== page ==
Fast Fashion: An International Perspective
In Bulgaria a few years ago my NGO, People Help, partnered with another nonprofit in a campaign to collect second hand and used clothes and give them to children, individuals, and families in need. I saw that people primarily wanted to donate not because they wanted to help others, but because they simply wanted an easy way to get rid of their unnecessary clothes.
I’ve recently been pondering global behaviors around consumption, particularly in the clothing industry. What I’ve seen here and in many other countries is that we buy clothes, use them once or twice, and throw them in the trash or donate them to charity. The United States is definitely in the lead when it comes to the importing and consumption of clothes, as are other countries with advanced economies.
Americans may not realize how much people in other countries look to their behavior as an example. I wonder why people in other countries, like my home country of Bulgaria, can’t see that these are negative practices and try to avoid making the same mistakes.
People must reach a certain level of affluence to have sufficient resources to buy more and easily throw goods away and develop a market pushing out a variety of cheap or affordable goods at all times. The big fast fashion retailers allow us to do this, and that is also why fast fashion ensures that there are fewer, larger companies rather than more small and medium businesses. Interestingly, in other industries the word fast is not associated with responsible behavior towards people and environment. Some medium and small enterprises are not able to provide such low prices or reach the fast cycle of production, and have practically lost a local market for production.
Local production and consumption is at the core of sustainable development, and consequently I believe we should use locally available resources as much as possible.
The business model is easily apparent to me: rich companies and countries get all of the benefits of wealth and low prices. How is this process beneficial for all countries involved in production?
It will be this way as long as the market demands more products. However, we as consumers are the market, so we have the power to create the change we seek.
It’s simple - buy only what you need, love your clothes, buy clothes that make you feel comfortable, and use them as much as you can. Try buying locally from socially conscious companies; the more you buy locally the more these businesses can scale.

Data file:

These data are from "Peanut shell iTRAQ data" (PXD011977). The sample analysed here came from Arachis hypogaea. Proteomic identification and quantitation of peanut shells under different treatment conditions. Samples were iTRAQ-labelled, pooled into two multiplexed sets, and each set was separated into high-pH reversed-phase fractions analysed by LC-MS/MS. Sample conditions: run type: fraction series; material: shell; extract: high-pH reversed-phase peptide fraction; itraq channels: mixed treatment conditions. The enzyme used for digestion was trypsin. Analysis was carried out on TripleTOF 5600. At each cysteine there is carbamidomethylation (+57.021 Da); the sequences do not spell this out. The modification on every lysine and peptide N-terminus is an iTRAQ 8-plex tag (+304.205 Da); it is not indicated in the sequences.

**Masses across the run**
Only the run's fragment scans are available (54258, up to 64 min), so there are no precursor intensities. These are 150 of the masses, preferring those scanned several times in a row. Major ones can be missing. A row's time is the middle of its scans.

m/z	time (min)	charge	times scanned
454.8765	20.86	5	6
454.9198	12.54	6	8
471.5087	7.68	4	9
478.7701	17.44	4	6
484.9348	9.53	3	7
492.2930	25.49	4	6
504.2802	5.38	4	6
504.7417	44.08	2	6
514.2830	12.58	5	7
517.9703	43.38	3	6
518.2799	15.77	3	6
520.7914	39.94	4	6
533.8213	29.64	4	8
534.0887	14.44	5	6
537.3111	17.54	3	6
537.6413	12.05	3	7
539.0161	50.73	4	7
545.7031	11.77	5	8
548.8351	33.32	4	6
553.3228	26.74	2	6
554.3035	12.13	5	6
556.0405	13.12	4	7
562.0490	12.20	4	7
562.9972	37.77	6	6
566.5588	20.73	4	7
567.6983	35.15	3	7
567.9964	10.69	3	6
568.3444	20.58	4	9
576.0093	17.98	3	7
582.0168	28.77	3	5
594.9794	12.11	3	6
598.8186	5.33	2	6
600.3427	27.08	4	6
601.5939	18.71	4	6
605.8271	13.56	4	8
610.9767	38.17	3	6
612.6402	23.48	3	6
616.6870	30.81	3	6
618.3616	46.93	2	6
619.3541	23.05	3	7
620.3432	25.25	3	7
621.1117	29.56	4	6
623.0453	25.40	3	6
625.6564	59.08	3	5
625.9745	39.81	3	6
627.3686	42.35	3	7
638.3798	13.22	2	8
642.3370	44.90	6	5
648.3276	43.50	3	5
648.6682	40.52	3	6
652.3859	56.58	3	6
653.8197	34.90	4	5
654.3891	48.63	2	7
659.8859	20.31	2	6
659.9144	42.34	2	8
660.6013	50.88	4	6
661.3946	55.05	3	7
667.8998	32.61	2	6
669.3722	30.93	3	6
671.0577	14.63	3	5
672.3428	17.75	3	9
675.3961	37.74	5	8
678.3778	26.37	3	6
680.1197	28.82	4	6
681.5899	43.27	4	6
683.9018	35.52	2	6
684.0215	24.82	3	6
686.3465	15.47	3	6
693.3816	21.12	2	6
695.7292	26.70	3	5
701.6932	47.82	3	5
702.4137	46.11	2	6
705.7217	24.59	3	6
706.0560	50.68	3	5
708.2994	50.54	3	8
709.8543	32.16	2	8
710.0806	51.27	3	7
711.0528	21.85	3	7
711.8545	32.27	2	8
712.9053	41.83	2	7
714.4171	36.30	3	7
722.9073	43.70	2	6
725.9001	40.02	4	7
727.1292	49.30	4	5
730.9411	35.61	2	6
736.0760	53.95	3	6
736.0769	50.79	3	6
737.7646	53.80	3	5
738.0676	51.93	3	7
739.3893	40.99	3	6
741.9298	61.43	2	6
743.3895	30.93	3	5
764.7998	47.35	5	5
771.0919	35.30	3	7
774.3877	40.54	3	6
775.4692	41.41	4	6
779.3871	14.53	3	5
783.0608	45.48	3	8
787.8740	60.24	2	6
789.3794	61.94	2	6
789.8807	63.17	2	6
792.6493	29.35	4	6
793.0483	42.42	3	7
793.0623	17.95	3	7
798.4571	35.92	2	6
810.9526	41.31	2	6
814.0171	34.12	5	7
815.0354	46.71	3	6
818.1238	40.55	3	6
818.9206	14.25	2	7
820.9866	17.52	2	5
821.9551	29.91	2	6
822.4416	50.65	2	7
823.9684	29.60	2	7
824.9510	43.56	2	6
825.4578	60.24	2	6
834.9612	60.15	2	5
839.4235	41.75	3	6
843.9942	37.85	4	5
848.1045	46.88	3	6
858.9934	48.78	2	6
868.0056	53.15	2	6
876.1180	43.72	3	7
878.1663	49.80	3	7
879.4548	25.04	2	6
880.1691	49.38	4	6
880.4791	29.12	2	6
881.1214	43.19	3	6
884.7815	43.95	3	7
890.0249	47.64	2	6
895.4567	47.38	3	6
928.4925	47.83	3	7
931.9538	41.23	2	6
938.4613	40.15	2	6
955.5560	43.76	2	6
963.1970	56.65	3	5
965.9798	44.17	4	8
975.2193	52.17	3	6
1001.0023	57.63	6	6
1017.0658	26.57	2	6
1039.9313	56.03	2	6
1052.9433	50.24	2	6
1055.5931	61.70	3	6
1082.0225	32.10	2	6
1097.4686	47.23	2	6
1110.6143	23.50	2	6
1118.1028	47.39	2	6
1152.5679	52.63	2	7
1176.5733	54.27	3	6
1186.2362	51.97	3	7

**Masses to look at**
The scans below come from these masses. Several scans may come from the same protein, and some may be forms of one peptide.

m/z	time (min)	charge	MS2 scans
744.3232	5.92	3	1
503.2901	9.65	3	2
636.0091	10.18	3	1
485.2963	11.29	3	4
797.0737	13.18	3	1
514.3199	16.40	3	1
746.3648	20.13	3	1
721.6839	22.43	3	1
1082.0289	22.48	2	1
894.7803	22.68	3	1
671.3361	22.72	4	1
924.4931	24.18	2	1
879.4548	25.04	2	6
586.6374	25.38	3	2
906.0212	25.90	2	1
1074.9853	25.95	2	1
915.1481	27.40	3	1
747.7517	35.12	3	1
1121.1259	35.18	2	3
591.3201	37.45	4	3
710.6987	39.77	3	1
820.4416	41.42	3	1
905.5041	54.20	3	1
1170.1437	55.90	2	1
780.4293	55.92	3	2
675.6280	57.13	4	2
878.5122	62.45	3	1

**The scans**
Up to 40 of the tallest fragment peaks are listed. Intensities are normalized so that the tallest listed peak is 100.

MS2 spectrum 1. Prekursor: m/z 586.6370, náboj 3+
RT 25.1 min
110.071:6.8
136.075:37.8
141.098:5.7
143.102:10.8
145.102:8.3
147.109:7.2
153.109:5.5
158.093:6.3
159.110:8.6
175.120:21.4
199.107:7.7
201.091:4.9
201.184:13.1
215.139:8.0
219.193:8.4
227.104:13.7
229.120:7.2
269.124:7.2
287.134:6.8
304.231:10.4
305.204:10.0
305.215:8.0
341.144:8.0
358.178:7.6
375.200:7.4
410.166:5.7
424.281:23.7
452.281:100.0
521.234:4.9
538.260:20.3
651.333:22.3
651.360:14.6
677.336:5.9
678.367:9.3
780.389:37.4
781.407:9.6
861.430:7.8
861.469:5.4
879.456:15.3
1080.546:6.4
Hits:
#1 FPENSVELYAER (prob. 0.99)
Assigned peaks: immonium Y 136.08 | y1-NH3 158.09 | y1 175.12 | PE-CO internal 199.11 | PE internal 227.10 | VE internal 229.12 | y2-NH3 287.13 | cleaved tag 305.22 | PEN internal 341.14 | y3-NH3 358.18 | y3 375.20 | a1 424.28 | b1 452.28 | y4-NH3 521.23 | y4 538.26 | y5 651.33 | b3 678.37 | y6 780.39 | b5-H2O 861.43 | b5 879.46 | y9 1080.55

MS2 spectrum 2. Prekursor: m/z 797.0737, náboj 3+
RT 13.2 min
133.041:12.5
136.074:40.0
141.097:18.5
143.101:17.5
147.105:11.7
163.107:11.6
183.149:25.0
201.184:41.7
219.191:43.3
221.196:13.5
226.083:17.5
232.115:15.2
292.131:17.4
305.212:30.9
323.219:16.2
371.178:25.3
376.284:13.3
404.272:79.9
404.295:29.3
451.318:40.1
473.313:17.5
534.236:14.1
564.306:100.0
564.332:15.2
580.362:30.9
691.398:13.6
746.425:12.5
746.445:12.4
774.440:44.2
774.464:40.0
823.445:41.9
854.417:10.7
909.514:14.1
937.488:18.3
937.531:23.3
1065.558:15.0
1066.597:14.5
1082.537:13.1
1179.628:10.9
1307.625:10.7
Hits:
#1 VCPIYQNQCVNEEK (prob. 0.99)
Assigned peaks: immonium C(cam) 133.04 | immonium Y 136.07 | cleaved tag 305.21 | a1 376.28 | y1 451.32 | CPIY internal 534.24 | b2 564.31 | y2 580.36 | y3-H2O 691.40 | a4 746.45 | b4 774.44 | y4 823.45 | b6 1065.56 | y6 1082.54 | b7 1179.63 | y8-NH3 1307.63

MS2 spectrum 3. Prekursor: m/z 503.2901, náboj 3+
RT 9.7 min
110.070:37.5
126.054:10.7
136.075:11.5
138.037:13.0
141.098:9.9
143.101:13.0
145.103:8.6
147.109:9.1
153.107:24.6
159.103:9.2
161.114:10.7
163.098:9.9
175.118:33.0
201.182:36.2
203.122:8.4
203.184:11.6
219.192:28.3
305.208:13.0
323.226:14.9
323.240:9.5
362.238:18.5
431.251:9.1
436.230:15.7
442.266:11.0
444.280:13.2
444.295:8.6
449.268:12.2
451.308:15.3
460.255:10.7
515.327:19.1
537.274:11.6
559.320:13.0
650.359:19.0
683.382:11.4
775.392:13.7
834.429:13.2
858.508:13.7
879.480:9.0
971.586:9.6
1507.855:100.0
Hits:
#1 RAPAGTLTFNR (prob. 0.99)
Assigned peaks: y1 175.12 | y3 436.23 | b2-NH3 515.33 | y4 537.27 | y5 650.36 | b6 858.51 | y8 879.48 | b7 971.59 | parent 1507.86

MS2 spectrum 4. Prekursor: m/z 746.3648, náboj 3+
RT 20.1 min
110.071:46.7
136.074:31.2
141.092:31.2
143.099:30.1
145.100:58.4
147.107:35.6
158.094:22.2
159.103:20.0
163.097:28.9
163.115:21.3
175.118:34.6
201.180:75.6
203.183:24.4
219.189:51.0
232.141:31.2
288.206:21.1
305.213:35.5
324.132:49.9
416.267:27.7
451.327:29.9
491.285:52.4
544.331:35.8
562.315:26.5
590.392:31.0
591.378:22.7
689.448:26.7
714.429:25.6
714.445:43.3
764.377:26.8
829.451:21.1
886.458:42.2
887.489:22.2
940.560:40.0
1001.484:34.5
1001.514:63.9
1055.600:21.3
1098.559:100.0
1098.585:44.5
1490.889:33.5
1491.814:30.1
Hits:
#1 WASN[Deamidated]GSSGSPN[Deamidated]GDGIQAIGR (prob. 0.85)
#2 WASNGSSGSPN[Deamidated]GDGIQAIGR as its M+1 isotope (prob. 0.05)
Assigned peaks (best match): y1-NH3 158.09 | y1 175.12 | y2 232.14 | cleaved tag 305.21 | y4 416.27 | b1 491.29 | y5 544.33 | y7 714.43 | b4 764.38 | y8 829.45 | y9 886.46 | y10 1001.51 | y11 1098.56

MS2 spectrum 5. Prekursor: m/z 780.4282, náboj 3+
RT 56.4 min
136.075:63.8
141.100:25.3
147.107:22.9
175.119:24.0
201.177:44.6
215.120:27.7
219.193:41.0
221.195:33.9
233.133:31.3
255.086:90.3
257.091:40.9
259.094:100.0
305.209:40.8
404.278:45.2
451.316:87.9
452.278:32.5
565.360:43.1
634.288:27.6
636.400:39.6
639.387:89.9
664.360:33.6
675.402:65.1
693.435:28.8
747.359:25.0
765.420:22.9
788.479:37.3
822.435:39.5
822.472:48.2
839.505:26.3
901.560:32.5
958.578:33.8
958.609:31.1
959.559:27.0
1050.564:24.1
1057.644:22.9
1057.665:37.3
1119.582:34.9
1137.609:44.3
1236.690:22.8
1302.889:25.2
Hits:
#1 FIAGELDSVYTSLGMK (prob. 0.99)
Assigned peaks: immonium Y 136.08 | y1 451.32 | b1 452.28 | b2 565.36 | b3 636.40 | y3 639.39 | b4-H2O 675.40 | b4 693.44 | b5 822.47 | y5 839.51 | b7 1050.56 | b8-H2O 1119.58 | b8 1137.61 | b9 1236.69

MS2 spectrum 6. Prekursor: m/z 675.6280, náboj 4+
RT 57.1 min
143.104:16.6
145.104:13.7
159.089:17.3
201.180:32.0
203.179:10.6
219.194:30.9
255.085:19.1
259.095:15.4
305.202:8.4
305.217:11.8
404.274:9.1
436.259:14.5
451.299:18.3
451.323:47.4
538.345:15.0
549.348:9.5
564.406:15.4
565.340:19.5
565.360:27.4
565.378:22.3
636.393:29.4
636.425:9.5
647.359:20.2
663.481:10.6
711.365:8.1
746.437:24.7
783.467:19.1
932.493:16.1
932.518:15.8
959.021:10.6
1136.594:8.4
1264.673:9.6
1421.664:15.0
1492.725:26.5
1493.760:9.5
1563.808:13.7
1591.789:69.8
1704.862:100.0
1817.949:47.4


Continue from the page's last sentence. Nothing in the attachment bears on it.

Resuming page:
I am not saying to never buy from big, international brands. Just don’t buy without being an educated consumer. Read and become informed on why these clothes are cheap and be smart in using the resources. I would love to see hundreds or even thousands of small and medium-sized companies offering clothing rather than seeing us all purchase from just a few companies that are some of the richest in the world.
And social consciousness aside, I’d rather have a unique purse than one hundreds of thousands of other people have.
We say in Bulgaria: the knife and the bread are in your hands, meaning you have the power to make decision and act. Let’s think twice, be wise, and buy only what we need.
In light of this, here are a few thoughts I suggest we all consider when we go shopping:
Let’s strengthen our local economy. For me, buying locally when possible makes more sense. When we buy we support small and medium businesses, invest in the local economy and help our own community, which also helps ensure transparency and high quality.
Let’s use the available resources. Although it is not easy, we can try to buy local produced products as much as possible which not only supports local producers but also cuts the levels of supply chain thus minimizes many of the harmful impacts. Another aspect of using the available resources is re-use or buying second hand clothing which is another wise and green choice.
Let’s think about protecting workers and their rights. Workers around the world are often subject to poor working conditions, are underpaid, are unable to protect their own rights as employees, and are often subject to violence.
Let’s think about our future and our health. What about the environment, including both the land and water? By focusing on local production and consuming less, we can help reduce the harmful environmental footprint caused by fast fashion retailers. People in the US and around the world give away tons of old clothes, which go to poor, disadvantaged people or people from developing countries. A lot of these clothes can’t be used … and become trash. If our aim is offer charity and support those in need let’s first ask them what they need and not give them our trash. Billions around the globe are already all too familiar with the damaging impact of waste, are you?
Maya Guevska is an Atlas Corps Fellow from Bulgaria who has been living in the United States for the past year.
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